(Seguin) -- Strike up the band or in this case, bands! Seguin High School is just days away from hosting its first ever marching contest at Matador Stadium. The Seguin Matador Band program is hosting the Seguin Marching Festival on Saturday, Sept. 30.
Seguin High School Band Director Stan Mauldin says the fundraising event will welcome a dozen or so area bands to the competition. The list of bands include Randolph, San Marcos, Harlandale, McCollum, Stephen F. Austin, Lockhart, Smithson Valley, Bastrop, Nixon-Smiley, Flatonia, Shiner, Del Valle, and Judson high schools.
"What we're trying to do is, I think that with the new facilities, we're trying to make -- for band at least -- we're trying to make this kind of the center of eastern San Antonio and the small school bands and that kind of thing. So we're talking about doing another concert contest in April or May. That will be held in the new auditorium in the Performing Arts Center. We're talking about having 12 teams showing up and we limit it to 12. I was pleased and surprised that we filled up quickly and we do that because we're doing a clinic with each band. That's kind of new. We go to a lot of contest and we play and we get to hear the judges' comments, but this particular contest, you get to see the judges and they get to talk directly to the children and the directors. That's kind of different and that's why we limited it to 12 but there will be 15,000 to 1,800 kids who'll show up. There will be a couple thousand adults that'll come to the contest and they'll come eat our food and that kind of thing for lunch. so it's a big deal for the town to have 3,500 people come to Seguin for a day. So for that day on Sept. 30, we're going to be kind of the band capital of this area. So it should be a good time," said Mauldin.
Mauldin says top quality judges have all accepted the invitation to be a part of this inaugural event at Seguin High School.
"What we have is we have five judges that we're bringing in. Richard Crane who is in Houston right now, but he's the president of the Mid-West Clinic in Chicago. We want him to see our kids. He's a really influential guy and a dear friend of ours. He agreed to come out. Keith Bearden who is a director of Emeritus at Texas Tech is coming out. So it's good for our kids who want to go that way to school, because he's already seen them. Then, we got three other judges from San Antonio and Austin that are good friends of ours that come out -- that clinic our band or have been around our band before. So we have those five individuals coming out to judge the programs and have them interact with these judges.
We're having supper with the judges. The directors are going to get to eat with the judges and just get to know everybody a little better," said Mauldin.
Mauldin says the event will not only be a contest but an unique educational opportunity for the hundreds of kids who will participate.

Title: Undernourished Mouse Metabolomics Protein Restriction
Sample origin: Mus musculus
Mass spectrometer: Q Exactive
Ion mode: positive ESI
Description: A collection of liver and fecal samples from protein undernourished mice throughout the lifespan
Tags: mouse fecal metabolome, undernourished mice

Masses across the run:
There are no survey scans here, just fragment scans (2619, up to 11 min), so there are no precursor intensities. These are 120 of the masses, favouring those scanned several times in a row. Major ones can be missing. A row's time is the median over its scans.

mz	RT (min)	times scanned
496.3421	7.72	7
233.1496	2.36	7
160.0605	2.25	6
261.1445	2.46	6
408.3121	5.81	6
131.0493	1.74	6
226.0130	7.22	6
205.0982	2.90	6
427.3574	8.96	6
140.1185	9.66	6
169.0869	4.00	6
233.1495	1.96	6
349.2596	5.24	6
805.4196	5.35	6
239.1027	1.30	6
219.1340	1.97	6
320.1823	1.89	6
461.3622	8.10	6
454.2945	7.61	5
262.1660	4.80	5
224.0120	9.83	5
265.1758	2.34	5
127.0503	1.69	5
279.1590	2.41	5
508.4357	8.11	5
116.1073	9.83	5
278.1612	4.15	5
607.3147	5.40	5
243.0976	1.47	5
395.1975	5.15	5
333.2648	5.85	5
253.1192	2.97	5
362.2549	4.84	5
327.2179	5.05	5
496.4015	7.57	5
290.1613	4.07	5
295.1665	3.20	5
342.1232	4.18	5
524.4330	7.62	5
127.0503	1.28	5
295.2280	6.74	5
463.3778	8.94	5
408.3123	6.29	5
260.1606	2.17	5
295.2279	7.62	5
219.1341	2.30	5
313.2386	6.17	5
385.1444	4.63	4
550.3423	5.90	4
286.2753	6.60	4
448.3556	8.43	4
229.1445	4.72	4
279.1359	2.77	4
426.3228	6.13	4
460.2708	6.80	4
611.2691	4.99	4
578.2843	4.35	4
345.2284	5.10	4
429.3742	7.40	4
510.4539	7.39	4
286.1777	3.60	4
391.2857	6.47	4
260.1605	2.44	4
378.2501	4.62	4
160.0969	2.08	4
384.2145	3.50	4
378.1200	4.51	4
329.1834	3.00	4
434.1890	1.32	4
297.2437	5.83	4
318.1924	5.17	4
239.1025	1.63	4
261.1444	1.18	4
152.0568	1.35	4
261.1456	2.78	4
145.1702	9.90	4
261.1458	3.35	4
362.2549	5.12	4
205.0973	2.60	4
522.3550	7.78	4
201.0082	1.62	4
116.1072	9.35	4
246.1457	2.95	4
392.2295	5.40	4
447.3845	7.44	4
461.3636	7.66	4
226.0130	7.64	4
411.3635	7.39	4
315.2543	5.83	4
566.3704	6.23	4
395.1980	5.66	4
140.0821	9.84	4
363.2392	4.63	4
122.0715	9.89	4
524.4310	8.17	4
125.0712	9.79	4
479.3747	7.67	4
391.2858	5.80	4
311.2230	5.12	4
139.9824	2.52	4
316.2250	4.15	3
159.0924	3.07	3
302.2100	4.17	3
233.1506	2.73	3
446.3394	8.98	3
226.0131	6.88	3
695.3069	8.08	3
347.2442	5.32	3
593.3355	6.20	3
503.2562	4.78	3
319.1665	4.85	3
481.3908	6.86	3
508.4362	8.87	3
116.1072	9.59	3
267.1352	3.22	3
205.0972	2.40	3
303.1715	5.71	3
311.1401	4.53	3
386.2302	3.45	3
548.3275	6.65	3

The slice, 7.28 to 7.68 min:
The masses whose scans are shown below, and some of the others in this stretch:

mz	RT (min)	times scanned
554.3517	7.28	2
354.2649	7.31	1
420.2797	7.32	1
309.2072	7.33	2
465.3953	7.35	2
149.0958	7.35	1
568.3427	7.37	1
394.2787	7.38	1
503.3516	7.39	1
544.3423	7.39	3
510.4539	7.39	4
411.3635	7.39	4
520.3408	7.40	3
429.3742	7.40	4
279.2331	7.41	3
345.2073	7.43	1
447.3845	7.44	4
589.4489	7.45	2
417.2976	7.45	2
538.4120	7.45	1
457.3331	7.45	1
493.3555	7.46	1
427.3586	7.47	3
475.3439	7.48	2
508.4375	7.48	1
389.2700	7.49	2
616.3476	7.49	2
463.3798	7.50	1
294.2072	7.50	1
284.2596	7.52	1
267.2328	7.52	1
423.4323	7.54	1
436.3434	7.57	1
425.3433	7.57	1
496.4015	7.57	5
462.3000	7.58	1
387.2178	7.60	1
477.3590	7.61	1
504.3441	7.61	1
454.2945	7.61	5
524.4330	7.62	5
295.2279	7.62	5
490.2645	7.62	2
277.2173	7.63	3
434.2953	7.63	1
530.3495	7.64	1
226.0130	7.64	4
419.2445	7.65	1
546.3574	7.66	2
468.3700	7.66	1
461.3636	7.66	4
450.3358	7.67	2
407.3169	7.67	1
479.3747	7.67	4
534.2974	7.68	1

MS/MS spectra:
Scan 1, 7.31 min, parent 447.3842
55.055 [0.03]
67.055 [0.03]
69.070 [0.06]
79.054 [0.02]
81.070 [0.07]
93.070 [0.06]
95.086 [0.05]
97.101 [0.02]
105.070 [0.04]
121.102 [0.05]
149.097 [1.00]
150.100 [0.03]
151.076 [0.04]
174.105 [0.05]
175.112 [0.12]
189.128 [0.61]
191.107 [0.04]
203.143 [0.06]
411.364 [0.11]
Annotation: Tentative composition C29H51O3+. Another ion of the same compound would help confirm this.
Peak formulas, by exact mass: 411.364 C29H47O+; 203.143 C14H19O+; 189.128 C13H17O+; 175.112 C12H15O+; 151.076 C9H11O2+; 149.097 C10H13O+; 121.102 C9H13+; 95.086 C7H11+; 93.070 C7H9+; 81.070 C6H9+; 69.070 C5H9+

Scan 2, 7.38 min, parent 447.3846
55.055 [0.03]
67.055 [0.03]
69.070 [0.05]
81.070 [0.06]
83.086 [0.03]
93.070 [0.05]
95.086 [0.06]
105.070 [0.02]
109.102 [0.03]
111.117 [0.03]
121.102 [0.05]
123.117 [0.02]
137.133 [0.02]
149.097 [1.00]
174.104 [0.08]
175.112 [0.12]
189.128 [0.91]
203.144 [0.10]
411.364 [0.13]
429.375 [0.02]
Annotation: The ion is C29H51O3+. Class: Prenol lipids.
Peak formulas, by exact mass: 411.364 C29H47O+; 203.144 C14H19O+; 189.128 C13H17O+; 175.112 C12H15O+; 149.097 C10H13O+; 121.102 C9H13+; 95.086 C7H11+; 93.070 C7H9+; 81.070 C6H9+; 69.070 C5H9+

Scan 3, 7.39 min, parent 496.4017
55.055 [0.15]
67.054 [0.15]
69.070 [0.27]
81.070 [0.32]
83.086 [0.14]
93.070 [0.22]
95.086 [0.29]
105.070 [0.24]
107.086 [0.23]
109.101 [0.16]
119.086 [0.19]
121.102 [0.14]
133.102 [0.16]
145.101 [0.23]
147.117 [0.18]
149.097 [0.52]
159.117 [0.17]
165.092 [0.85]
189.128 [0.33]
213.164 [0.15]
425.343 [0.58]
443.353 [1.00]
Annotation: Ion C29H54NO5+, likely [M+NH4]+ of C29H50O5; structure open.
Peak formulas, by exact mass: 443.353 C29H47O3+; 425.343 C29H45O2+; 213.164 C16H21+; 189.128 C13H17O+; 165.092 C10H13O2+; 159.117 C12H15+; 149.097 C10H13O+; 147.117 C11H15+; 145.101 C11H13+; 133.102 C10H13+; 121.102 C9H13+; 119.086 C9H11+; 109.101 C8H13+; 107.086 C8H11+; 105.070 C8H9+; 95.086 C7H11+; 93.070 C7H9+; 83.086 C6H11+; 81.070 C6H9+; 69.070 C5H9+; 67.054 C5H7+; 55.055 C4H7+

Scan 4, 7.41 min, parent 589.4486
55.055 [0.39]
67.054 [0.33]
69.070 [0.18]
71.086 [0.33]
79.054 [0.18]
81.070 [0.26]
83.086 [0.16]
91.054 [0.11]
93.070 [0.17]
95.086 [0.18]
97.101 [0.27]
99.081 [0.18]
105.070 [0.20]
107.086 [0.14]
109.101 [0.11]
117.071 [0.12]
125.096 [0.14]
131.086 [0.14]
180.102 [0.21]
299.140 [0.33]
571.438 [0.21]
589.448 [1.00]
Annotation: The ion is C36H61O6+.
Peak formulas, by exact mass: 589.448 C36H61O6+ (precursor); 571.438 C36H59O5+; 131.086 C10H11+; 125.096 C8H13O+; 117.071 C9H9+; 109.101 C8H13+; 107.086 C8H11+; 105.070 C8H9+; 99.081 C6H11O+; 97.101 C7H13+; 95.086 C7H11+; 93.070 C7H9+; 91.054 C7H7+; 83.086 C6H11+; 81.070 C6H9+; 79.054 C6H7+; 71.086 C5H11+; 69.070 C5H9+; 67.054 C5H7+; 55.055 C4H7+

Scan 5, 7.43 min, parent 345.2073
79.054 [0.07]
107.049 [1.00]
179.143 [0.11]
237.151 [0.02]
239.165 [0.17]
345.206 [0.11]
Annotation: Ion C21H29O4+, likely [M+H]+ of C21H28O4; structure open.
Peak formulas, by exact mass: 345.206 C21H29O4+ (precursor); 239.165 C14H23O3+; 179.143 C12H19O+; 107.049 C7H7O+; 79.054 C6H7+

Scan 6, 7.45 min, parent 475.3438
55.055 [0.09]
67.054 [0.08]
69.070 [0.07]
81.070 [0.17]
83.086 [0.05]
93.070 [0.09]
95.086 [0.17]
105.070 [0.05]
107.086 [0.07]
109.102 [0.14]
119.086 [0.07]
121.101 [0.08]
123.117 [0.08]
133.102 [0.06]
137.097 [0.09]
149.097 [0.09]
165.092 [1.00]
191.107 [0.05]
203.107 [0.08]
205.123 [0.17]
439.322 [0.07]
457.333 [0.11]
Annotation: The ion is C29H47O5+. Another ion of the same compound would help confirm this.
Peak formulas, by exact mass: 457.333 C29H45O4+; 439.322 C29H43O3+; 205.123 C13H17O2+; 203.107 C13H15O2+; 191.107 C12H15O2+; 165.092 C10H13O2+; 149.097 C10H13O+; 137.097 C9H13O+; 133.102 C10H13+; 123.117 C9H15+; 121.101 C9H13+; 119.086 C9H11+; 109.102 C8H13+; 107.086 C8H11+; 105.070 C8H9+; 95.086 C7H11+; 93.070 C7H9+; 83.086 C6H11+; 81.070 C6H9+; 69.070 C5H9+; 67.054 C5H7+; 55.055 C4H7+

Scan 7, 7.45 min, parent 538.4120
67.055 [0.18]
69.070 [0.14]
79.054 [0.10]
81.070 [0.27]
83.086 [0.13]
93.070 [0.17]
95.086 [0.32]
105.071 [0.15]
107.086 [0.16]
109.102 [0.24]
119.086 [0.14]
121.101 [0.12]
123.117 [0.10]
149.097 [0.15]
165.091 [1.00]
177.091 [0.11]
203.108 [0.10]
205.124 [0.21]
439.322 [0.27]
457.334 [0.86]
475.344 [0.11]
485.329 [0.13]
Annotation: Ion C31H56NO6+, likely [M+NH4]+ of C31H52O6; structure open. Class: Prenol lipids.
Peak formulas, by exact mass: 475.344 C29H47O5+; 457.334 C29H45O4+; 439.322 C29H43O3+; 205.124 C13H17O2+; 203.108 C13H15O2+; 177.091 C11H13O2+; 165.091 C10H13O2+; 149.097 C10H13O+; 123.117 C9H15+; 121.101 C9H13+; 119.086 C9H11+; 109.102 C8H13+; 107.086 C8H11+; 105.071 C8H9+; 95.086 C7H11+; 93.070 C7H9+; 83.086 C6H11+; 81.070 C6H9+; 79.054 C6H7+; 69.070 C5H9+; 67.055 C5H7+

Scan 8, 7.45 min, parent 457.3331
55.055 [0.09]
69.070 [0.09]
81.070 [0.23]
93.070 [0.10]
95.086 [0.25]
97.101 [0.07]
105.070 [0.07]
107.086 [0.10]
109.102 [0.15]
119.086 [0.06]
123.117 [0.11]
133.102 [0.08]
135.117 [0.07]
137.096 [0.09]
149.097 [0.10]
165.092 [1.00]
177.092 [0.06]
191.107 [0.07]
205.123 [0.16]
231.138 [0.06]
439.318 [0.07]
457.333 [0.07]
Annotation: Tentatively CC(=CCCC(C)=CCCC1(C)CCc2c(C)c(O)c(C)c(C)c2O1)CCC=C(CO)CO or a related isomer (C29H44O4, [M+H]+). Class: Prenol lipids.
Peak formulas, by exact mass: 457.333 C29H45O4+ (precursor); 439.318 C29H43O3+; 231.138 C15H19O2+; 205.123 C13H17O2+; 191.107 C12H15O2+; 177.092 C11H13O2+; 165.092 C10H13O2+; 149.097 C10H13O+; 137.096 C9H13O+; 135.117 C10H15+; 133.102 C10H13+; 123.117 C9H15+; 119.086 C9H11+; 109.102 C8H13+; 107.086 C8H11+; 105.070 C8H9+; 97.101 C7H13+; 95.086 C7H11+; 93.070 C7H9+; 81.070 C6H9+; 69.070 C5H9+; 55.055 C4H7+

"No contest that we're doing this year has a half an hour clinic with it. Like there's a percussion guy coming in from Austin. He's one of the best drum instructors on the planet. He's a very good friend of ours. So think of that, if you can have the very best drum instructor in the country show up to your high school and tell you just squeeze the stick here or move your little finger there and it automatically gets better then just think how really cool that is for the kids. So that's the reason we're doing the contest. It's a fundraiser for us. If we wanted to just make money, we would've just opened it up to as many teams as we wanted. Having it here is really cool," said Mauldin.
Mauldin says thanks to the structure of the marching contest, both large and small school bands are able to take part in the event.
"It's a prelims (preliminaries) finals event. So the smaller school -- they have a real hard time making finals. So what we decided to do, is we sat around as a staff and we said 'what would be the things we would want if we were to do a band contest?' And so, it was like let's limit the size so everybody makes finals. So when we go to area in a couple of months, it's a prelims finals event. So almost everything we do is prelims finals. So we get used to doing a day show and a night show. So some of the smaller school bands, if you go to another contest like that, it's hard to compete with a larger school. So they never have the opportunity to do finals. So everybody makes finals. When you get finished at prelims, you'll talk with the judges, meet with them and then you're going to come into our band hall and watch the video tape which is unheard of. Usually, the kids don't get to see the tape at all. It's just a really cool educational opportunity for those bands," said Mauldin.
The marching festival will be held from 9 a.m. to 10 p.m. Saturday. Sept. 30. The public is encouraged to stop by and enjoy one if not all of the performances. The Matador Band is set to perform around 10 p.m. Saturday. A complete schedule of all of the performances can be found below. Tickets, which will be available at the gate, are $10 each and are good for admission to all of the performances that day.